Tuesday, October 7, 2008

Back to simpler times

With the fallout in the financial sector crumbling before our eyes, sometimes I think that we should go back to simpler times. It seems that the whole world is in a free fall with Governments all over the world pumping money into buying bad debts. How could we have gotten ourselves into this mess ? Perhaps it was greed.

Recently we needed some vegetables so instead of a big box store we decided to go straight to the "horse's mouth" and get it directly from the person who planted the seeds.


Farming is a hard life. I'm not referring to the new modern mechanized farms where they utilize state of the art machinery. I am referring to a first generation farmer who toils the land with their hands with a lot of manual labour. Of course there is not much time to keep the land neat and tidy.


It is one thing to grow your own vegetable garden in your back yard and another to try to make a living from producing and selling "off the land" .


There are a lot of independent farmers on the Fraser River Delta. This particular farm has been in operation for many years doing things the way it has always been done. It's like a step backwards to a time long forgotten. Except for a forklift or two and a few well used cars you would have thought that time "stood still" .


Of course the workers do enjoy some of the benefits of our modern civilization in their makeshift lunch area


Everything just looks tired and in disrepair but when you are operating a farm 7 days a week, 24 hours a day, there just isn't time to make your farm look presentable. It's more about utility than presentation


During the "off Season" from Fall to Spring our fruit and vegetables come mainly from California. Our weather only allows us to grow our own for about half the year, and with such unpredictable weather we have been getting during the past decade I would think that our actual growing season is getting shorter.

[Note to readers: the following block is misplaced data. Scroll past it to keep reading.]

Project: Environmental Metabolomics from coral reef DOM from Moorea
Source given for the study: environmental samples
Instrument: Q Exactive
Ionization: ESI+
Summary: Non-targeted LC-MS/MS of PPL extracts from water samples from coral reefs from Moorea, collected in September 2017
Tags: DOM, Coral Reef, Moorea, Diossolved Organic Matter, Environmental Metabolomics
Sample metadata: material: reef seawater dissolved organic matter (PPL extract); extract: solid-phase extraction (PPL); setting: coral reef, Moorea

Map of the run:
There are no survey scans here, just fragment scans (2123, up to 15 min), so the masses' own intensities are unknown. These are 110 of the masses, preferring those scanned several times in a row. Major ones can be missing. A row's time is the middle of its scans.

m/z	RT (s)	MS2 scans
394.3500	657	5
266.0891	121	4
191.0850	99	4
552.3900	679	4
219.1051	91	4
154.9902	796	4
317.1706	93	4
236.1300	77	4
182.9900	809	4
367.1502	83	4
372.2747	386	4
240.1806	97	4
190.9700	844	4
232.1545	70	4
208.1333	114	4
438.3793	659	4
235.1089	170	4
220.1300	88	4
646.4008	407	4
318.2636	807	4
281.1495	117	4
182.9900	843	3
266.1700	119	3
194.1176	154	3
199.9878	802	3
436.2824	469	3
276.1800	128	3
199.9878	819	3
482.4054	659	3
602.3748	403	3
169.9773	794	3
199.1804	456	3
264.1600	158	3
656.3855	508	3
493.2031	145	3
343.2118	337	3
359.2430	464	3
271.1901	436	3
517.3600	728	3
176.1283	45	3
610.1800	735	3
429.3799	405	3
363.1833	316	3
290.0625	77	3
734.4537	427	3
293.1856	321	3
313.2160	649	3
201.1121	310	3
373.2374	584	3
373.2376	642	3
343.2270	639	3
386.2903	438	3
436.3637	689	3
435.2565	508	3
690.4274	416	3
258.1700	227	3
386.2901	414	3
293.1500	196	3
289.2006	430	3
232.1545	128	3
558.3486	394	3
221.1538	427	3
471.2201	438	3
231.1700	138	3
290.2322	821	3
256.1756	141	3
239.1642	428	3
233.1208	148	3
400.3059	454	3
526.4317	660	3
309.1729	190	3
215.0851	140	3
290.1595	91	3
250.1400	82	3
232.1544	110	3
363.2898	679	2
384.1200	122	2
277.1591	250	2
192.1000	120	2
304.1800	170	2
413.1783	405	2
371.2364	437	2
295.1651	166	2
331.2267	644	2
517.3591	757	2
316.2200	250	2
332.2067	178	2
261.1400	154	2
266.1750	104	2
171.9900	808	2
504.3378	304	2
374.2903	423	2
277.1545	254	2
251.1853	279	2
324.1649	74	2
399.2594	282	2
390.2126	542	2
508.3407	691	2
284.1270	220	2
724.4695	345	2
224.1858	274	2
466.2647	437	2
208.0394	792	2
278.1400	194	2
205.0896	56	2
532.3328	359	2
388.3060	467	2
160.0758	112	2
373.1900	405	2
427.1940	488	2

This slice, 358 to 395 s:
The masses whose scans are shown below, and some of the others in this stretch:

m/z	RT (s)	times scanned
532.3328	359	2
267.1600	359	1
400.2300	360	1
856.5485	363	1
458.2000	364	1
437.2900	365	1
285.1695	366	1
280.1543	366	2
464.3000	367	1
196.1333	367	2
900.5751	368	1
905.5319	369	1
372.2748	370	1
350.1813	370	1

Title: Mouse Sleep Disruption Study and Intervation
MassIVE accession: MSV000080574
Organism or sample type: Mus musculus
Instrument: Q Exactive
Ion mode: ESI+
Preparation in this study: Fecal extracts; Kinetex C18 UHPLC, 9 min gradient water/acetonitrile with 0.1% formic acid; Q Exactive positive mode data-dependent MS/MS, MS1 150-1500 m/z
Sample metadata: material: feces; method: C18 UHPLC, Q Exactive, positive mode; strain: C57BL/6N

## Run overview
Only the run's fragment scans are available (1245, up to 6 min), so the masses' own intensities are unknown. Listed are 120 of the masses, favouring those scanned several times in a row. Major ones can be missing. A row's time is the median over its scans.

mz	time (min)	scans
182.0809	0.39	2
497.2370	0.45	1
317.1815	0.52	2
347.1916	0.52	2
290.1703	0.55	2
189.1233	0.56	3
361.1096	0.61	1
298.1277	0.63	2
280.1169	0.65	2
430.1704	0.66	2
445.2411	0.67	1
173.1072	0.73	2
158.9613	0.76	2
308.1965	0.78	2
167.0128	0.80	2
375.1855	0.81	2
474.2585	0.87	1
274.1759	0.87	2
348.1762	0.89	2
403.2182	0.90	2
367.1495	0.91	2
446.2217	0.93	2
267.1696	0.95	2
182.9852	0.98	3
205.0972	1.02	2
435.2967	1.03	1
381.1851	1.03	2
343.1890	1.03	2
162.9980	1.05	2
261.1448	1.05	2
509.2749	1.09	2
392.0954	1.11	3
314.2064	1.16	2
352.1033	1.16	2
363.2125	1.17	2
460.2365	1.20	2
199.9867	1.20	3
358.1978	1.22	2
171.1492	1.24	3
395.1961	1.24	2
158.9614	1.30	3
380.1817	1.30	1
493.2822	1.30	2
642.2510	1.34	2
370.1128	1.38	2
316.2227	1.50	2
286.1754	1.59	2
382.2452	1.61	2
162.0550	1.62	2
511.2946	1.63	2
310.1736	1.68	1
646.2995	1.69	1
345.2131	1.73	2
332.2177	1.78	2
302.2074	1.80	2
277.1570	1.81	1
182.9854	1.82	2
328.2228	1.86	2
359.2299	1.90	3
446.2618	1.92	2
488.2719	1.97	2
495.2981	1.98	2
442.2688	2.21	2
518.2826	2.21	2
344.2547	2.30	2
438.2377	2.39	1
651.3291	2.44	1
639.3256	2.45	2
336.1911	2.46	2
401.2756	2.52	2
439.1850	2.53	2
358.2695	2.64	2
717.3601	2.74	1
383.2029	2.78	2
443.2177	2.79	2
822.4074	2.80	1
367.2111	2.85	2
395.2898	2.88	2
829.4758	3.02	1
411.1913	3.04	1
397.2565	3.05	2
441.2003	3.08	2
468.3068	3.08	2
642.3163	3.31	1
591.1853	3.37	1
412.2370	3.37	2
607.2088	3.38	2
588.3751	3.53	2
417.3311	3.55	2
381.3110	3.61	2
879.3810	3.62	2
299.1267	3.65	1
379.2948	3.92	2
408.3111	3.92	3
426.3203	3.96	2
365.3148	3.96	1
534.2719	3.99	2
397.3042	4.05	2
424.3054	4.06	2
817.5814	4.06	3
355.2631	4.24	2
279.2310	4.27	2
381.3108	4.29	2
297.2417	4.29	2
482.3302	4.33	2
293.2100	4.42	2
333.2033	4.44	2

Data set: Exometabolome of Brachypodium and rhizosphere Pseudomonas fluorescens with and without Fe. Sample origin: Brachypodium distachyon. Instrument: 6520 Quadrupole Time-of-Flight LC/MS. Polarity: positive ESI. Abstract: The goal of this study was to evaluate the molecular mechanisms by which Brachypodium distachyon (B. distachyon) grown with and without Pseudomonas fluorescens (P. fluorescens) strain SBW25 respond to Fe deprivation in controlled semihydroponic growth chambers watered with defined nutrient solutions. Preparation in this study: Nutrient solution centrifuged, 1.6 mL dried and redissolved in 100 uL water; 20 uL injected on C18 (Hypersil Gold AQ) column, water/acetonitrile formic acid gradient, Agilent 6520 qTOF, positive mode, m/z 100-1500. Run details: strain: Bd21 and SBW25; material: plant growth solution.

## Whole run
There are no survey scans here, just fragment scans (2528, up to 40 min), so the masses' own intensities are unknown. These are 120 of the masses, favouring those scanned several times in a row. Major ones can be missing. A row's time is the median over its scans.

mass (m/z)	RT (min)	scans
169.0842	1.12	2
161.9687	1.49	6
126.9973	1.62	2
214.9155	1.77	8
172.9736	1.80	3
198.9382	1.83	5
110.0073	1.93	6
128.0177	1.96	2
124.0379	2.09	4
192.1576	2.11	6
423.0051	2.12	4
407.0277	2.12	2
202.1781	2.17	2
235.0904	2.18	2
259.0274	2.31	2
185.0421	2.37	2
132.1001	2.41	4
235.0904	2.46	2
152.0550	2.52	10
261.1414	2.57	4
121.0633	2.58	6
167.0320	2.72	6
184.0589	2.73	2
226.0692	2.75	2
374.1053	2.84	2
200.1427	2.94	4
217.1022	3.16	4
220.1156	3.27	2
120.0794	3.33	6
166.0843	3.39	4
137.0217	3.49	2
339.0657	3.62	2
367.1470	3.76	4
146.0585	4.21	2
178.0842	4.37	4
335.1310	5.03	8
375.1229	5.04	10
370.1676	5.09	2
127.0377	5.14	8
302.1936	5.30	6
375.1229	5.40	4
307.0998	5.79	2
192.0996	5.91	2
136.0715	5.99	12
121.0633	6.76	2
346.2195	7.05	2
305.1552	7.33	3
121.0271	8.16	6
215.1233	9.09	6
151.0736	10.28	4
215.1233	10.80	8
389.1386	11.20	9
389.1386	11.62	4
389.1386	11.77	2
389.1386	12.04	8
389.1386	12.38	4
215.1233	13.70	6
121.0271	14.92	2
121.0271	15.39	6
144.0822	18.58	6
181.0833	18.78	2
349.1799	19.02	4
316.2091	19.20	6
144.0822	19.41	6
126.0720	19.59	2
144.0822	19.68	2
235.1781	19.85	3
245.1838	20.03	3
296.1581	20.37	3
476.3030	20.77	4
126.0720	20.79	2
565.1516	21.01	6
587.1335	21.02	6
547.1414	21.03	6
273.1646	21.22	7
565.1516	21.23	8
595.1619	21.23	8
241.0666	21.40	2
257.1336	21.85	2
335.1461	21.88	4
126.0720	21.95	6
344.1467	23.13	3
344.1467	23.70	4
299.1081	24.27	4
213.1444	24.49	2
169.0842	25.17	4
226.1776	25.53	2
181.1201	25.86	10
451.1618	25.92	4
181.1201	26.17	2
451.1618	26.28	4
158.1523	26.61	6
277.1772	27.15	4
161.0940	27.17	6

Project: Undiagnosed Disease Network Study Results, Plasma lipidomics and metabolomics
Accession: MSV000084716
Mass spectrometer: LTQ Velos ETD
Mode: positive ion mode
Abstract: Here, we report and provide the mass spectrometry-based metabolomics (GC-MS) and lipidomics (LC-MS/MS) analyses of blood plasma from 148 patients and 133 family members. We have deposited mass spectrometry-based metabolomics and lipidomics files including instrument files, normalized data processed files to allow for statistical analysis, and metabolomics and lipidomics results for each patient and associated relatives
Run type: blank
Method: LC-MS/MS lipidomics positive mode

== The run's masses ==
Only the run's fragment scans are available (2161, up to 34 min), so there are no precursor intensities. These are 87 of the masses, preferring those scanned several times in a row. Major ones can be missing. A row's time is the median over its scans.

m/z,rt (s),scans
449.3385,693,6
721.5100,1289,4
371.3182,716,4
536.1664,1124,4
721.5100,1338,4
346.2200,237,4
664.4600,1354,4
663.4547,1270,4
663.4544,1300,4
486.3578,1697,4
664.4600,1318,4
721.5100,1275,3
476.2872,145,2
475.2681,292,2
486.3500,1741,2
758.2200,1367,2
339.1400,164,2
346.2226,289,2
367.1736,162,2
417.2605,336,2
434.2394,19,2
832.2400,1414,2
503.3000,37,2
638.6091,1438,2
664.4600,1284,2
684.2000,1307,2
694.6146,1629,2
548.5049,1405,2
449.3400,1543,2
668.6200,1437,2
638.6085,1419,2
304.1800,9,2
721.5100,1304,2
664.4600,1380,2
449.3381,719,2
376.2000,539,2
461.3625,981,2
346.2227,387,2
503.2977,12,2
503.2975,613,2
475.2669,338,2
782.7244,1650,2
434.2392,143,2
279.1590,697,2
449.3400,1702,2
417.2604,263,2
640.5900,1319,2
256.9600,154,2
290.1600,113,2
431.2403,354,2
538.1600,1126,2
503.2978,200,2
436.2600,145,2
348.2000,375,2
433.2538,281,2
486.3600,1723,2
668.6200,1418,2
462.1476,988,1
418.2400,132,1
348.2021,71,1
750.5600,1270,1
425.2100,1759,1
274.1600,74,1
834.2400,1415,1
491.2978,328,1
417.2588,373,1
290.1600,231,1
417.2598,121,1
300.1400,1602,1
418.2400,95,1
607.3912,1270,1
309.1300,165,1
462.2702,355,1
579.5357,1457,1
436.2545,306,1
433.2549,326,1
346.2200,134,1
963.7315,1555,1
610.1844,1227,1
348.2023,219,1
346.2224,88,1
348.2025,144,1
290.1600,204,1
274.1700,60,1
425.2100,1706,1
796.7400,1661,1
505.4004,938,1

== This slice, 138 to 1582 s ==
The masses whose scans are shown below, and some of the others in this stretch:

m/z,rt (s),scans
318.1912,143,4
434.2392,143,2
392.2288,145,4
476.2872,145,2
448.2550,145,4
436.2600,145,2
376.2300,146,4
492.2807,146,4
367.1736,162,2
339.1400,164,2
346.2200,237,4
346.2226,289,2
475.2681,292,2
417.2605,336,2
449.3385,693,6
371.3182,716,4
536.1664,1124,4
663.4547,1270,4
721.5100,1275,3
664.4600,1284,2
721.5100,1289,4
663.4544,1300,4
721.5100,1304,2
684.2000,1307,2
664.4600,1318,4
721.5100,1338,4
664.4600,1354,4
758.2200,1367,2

On this particular day we wanted to present the "owner" of this farm with a special cake that we had ordered as a thank you for some corn that we previously received. When we arrived at the front we asked some of the workers where we would find "Chong Tai". They lead us through some buildings and a dilaphidated plastic covered greenhouse to this corner where we saw some workers hand washing some LO BOK.


Yes, that is her on the right, looking just like another farm worker, unidentifiable as the person in charge, pitching in getting the job done . Of course, in return for our thank you gesture, she wanted us to take some green beans. We told her we couldn't accept a whole case


We ended up taking a hand-full, and a couple of dozen ears of corn.


Lucky thing we didn't go down there on our scooters, otherwise we couldn't have taken all this stuff home, at least without making a few trips

(Mrs Bobskoot: left & Chong Tai: right)

Chong Tai looks to be in very good health for someone that is 91 years old. I would think that she has probably spent her whole life working/running this farm. It looks like a hard life with few benefits.


She keeps very long hours . If you have the time and need to purchase some vegetables go down and pay her a visit . And remember not everything grow in cans.


  1. I used to live in Monterey, CA a few years back. One of the best parts was the Farmer's Markets downtown every Tuesday. Independent growers came in from Watsonville, Salinas, Prunedale, etc. with fruits and vegetables right off the back of their trucks. It's fairly satisfying to feel like you are directly supporting the local economy.

  2. chris:

    it opens up your eyes to see something different than the pristine isles of a modern supermarket and where your food is actually grown, especially on what appears to be a 1st generation farm, doing things the way that things have always been done. There are less farms every year. It seems that farmland is fast turning into modern subdivisions, or retail malls, as their owners retire.

  3. Nice story and pictures. Like you said, it's not a pretty life, but it must be satisfying to know that there is a direct relationship between your work and your (and others') daily needs.

  4. As I get older I find myself a lot like that farm. Looking more like utility than presentation!

    I also find I like to buy from people rather than a "business". Farmer's markets like we also have here are a great way to do that.

    Too often folks forget about their heritage. Things are too sterile these days.